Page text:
Serotonin by Michel Houellebecq
New York. Farrar, Straus and Giroux. 2019. 288 pages.
Literary criticism nowadays tends to walk the line between aesthetic and political judgment, but when it comes to the novels of Michel Houellebecq, the discussion has always fallen firmly around the latter. Houellebecq’s sustained rejection of Western liberal “progressivism” makes him something of an anomaly in the literary scene, while his prophetic engagements with current events—his novel Submission, for example, which imagines the Islamization of France, was published on the day of the Charlie Hebdo attacks—have done far more to throw him into the blazing headlights of the media than his forays into the soul and psyche of modern man.
His latest novel, Serotonin, fulfils the usual criteria. Houellebecq presents us with a philosophical spin on the atomization of European society and of the vice grip of a bureaucracy whose “whole point” is “to reduce the possibilities of your life to the greatest possible degree when it doesn’t simply succeed in destroying them.” The forfeiture of individual liberties informs the subplot of the novel, which chronicles the decline of French agriculture under the pressures of free trade and seemed to anticipate the resistance of the gilets jaunes movement. But, as is often the case with Houellebecq, these sociopolitical grievances serve chiefly as a counterpoint to the personal decline of Serotonin’s ailing narrator, Florent-Claude Labrouste.
The plot follows the life of Labrouste in the run-up to, and aftermath of, his early retirement from the Ministry of Agriculture. Through a Sebaldian blend of memoir and travelogue, Labrouste recounts his memories of ex-lovers and old friends while traveling across Paris and Normandy in a futile, desperate attempt to renew those lapsed relationships. Like Labrouste, however, each of these characters is only a shadow of their former self. There is Claire, an aspiring actress of great beauty, now defeated by alcoholism and obesity; Aymeric, a failing farmer and descendant of the ancient d’Harcourt family who has lost his wife to a world-renowned pianist and is faced with the necessity of selling off his family estate; and Camille, Labrouste’s former assistant-cum-girlfriend, now a single mother with no friends left in the world. It is in her condition most of all that Labrouste sees a reflection of his own, in which the inevitability of human decline hits home with terrible force.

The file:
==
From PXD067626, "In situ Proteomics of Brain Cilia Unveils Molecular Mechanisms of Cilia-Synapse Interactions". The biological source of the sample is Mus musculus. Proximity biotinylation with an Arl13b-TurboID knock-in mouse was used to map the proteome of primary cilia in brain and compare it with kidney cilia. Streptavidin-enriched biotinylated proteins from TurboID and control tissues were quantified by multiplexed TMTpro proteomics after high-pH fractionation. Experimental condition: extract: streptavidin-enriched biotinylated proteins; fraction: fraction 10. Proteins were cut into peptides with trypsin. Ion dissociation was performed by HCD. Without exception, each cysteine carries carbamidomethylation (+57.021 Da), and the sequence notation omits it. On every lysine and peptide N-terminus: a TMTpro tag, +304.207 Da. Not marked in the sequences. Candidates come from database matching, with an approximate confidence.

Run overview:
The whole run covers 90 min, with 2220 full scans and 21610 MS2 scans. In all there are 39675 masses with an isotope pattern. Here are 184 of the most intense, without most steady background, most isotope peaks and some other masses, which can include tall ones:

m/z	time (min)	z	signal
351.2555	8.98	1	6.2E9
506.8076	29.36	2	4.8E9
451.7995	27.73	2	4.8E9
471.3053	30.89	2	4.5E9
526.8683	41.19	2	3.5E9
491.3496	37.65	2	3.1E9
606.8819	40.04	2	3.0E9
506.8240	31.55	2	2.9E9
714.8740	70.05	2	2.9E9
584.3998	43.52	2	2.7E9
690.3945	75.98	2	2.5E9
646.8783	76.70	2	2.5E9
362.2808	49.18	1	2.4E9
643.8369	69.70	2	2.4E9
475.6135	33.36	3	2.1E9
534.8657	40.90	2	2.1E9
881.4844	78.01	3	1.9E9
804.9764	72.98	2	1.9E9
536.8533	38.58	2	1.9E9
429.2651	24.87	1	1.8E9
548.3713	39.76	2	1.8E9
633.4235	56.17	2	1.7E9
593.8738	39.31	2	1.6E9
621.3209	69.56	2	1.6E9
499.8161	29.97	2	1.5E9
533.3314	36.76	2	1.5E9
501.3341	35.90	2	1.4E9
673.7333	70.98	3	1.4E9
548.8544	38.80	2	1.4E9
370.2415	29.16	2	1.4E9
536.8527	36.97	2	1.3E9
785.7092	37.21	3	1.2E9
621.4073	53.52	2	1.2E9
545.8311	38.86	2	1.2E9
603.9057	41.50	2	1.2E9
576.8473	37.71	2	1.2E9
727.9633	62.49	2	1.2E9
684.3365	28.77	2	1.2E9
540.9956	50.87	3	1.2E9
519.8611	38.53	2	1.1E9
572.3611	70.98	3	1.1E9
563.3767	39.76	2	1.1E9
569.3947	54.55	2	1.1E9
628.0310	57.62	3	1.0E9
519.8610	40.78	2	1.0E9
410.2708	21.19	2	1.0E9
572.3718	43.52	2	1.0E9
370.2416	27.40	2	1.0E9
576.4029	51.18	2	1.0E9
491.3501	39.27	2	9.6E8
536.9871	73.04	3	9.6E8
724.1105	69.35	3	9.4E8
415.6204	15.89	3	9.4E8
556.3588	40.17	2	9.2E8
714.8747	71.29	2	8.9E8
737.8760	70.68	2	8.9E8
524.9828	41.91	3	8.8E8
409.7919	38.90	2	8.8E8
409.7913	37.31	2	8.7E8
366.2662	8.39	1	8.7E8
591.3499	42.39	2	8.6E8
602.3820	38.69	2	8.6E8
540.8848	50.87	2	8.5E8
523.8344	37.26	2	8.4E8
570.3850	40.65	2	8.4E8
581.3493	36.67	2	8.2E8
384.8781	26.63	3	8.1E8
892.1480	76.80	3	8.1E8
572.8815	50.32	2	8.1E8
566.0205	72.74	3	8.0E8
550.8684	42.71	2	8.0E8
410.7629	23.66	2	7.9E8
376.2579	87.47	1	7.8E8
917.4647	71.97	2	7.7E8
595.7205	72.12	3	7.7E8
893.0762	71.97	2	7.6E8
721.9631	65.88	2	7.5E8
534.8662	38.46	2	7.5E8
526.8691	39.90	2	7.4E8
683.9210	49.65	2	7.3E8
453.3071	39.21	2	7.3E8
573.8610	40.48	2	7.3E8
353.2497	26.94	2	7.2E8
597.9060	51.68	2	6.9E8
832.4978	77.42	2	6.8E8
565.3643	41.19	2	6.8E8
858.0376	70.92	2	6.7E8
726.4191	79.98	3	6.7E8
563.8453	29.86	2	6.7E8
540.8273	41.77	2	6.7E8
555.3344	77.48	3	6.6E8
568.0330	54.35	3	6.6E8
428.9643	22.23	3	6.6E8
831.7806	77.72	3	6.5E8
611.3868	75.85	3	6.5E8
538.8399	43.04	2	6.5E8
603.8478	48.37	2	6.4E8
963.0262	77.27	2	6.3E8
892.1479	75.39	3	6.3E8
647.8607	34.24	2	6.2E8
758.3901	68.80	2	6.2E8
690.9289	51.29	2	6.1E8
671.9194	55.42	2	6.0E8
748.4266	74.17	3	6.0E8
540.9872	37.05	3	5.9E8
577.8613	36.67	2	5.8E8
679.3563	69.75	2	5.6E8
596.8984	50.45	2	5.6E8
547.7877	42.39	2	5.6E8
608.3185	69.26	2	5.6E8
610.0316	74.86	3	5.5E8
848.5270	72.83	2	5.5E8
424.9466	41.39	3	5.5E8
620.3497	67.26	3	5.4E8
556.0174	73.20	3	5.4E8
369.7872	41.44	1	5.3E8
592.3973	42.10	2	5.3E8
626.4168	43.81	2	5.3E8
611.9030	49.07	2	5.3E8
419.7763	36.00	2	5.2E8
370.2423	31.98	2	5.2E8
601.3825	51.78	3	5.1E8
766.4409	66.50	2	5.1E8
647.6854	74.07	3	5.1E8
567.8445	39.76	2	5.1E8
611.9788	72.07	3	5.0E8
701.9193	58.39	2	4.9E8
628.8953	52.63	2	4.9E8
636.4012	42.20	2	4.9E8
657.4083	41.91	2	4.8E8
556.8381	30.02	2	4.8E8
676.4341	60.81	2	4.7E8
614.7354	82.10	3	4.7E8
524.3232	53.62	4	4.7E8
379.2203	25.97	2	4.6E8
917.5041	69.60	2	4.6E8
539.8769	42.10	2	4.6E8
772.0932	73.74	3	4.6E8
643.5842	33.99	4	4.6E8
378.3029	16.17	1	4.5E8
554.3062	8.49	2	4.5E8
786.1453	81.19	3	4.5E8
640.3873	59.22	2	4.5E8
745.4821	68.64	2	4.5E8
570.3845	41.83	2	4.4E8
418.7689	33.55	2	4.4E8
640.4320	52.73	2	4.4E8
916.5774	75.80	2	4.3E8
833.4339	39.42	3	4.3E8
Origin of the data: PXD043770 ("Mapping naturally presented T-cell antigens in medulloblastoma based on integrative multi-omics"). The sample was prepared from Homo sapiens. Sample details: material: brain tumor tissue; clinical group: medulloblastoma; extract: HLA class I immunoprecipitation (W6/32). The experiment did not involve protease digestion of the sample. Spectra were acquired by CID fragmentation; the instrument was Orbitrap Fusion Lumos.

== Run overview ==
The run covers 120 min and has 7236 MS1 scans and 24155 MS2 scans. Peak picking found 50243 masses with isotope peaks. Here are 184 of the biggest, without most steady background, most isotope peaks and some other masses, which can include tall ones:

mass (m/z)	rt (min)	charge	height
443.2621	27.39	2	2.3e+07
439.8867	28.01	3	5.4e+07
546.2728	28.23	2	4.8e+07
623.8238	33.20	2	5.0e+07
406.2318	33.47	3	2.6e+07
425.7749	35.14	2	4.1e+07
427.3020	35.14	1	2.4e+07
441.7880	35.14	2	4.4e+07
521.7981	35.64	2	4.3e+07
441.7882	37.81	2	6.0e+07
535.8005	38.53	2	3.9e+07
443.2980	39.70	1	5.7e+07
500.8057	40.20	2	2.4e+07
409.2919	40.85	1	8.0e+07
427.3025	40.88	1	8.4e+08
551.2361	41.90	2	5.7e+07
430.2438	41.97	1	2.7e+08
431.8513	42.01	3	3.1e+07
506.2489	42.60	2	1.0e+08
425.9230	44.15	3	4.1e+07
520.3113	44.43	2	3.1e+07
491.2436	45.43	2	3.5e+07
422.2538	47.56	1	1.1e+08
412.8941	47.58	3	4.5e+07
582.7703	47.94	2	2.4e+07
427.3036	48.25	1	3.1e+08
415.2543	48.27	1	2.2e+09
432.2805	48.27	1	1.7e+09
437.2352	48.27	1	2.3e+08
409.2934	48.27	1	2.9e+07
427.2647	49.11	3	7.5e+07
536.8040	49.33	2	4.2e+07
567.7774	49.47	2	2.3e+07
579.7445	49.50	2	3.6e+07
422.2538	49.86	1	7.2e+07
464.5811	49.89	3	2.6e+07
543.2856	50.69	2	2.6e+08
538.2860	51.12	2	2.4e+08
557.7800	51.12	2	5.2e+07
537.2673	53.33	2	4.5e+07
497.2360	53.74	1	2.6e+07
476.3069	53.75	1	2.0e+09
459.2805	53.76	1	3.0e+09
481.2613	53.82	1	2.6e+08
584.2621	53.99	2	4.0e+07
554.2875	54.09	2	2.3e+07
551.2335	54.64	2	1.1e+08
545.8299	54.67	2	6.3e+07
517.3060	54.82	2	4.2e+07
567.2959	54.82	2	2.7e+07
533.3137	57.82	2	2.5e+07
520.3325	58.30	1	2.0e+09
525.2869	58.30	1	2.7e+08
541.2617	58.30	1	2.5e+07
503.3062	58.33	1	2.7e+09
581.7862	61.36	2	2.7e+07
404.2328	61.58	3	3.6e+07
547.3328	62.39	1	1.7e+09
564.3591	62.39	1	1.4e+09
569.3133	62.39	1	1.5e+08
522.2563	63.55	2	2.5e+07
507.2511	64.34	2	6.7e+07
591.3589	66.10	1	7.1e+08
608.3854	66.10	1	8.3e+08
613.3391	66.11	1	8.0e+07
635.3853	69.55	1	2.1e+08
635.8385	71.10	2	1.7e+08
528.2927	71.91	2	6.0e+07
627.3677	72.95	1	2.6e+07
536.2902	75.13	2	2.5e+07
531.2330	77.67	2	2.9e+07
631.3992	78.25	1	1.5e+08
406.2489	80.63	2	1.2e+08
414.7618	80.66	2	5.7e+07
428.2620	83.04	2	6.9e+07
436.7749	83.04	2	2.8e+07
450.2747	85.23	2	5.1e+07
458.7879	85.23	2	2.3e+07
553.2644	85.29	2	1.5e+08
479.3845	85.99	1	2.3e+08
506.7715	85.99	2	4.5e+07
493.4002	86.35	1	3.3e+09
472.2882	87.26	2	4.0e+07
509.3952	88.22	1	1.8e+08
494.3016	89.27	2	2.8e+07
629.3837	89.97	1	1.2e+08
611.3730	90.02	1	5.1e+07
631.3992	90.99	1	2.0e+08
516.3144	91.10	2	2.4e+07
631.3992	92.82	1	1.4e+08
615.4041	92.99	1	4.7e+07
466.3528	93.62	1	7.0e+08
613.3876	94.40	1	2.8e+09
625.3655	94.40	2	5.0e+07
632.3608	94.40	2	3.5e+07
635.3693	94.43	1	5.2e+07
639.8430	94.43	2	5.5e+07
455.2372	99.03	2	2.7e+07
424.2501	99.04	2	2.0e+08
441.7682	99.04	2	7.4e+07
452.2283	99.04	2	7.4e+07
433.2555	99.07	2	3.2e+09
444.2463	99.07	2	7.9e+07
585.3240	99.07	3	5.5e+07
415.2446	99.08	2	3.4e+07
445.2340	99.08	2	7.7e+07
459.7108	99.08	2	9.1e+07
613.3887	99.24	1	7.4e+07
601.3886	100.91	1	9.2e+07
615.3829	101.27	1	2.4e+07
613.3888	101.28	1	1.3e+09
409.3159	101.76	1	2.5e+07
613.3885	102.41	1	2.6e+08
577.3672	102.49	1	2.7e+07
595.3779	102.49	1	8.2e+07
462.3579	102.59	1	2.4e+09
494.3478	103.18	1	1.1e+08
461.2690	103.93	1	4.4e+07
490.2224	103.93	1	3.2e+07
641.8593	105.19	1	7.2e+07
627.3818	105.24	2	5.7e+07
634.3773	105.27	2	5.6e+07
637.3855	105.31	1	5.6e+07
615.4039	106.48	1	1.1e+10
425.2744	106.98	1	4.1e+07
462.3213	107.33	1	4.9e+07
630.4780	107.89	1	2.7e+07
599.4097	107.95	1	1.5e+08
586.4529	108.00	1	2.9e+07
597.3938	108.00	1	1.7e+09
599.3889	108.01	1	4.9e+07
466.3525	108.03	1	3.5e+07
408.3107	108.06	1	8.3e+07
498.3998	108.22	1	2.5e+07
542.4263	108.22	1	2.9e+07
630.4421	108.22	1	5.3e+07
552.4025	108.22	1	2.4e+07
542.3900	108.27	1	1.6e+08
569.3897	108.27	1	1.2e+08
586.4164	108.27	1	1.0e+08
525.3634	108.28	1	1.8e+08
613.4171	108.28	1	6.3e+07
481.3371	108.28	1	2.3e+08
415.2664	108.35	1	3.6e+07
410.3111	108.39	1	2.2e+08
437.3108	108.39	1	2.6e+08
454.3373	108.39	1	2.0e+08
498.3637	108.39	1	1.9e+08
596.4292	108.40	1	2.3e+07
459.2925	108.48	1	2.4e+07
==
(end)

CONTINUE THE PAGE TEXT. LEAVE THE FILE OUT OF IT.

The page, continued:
What afflicts Serotonin’s characters is a sense of profound emptiness. Labrouste defines his existence in purely negative terms: “a middle-aged Western man, sheltered from need for several years, with no relatives or friends, stripped of personal plans and of genuine interests . . . essentially deprived of reasons to live and of reasons to die.” His solution, similarly negative in emphasis, is to embark upon a prescription of the new drug Captorix, an antidepressant which dramatically increases the amount of serotonin in the blood, and which, like nicotine, “brings no joy, defined [instead] entirely by a lack.” One of its symptoms is to cause a loss of libido, but we might discern that it is responsible for his lack of activity altogether. The novel is peppered with moments of harrowing bathos as Labrouste fails to make the crucial decisions that might take his life, and the story, in a more dramatic direction—outing a pedophile, for instance, or pulling the trigger of a gun.
Labrouste’s language is equally unsure of itself. Frequent paragraph breaks emphasize the vacuum into which his life has fallen, while on other pages we encounter long, meandering sentences that lose all sense of grammar and direction. This anaesthetized style can make, at times, for difficult reading, but it is the sacrifice Houellebecq makes to portray the suffocation of culture under the burdens of science and bureaucracy. Technical jargon rubs shoulders with the proper nouns of consumerism in the novel’s own brand of postmodern patois, passing from Diet Coke and Samsonite suitcases to “glioblastomas and anaplastic astrocytomas” with nonchalant dexterity. The translation retains this tension, while preserving certain phrases from the French—hôtels de charme, soup gratinée—to give a kitschy polish to Houellebecq’s plastic language.
When the occasional lament does burst through the surface, its effect is powerful. “Must I really give my life for these wretches?” asks Labrouste, finally contemplating the unthinkable. But it is a question that runs in the bloodstream of Serotonin itself, from its first page to its last breath, as the novel martyrs language, plot, and chronology in its effort to lay bare the human condition, in all its filth and misery.
As audacious as it is effective, this may be Houellebecq’s most impressive work yet.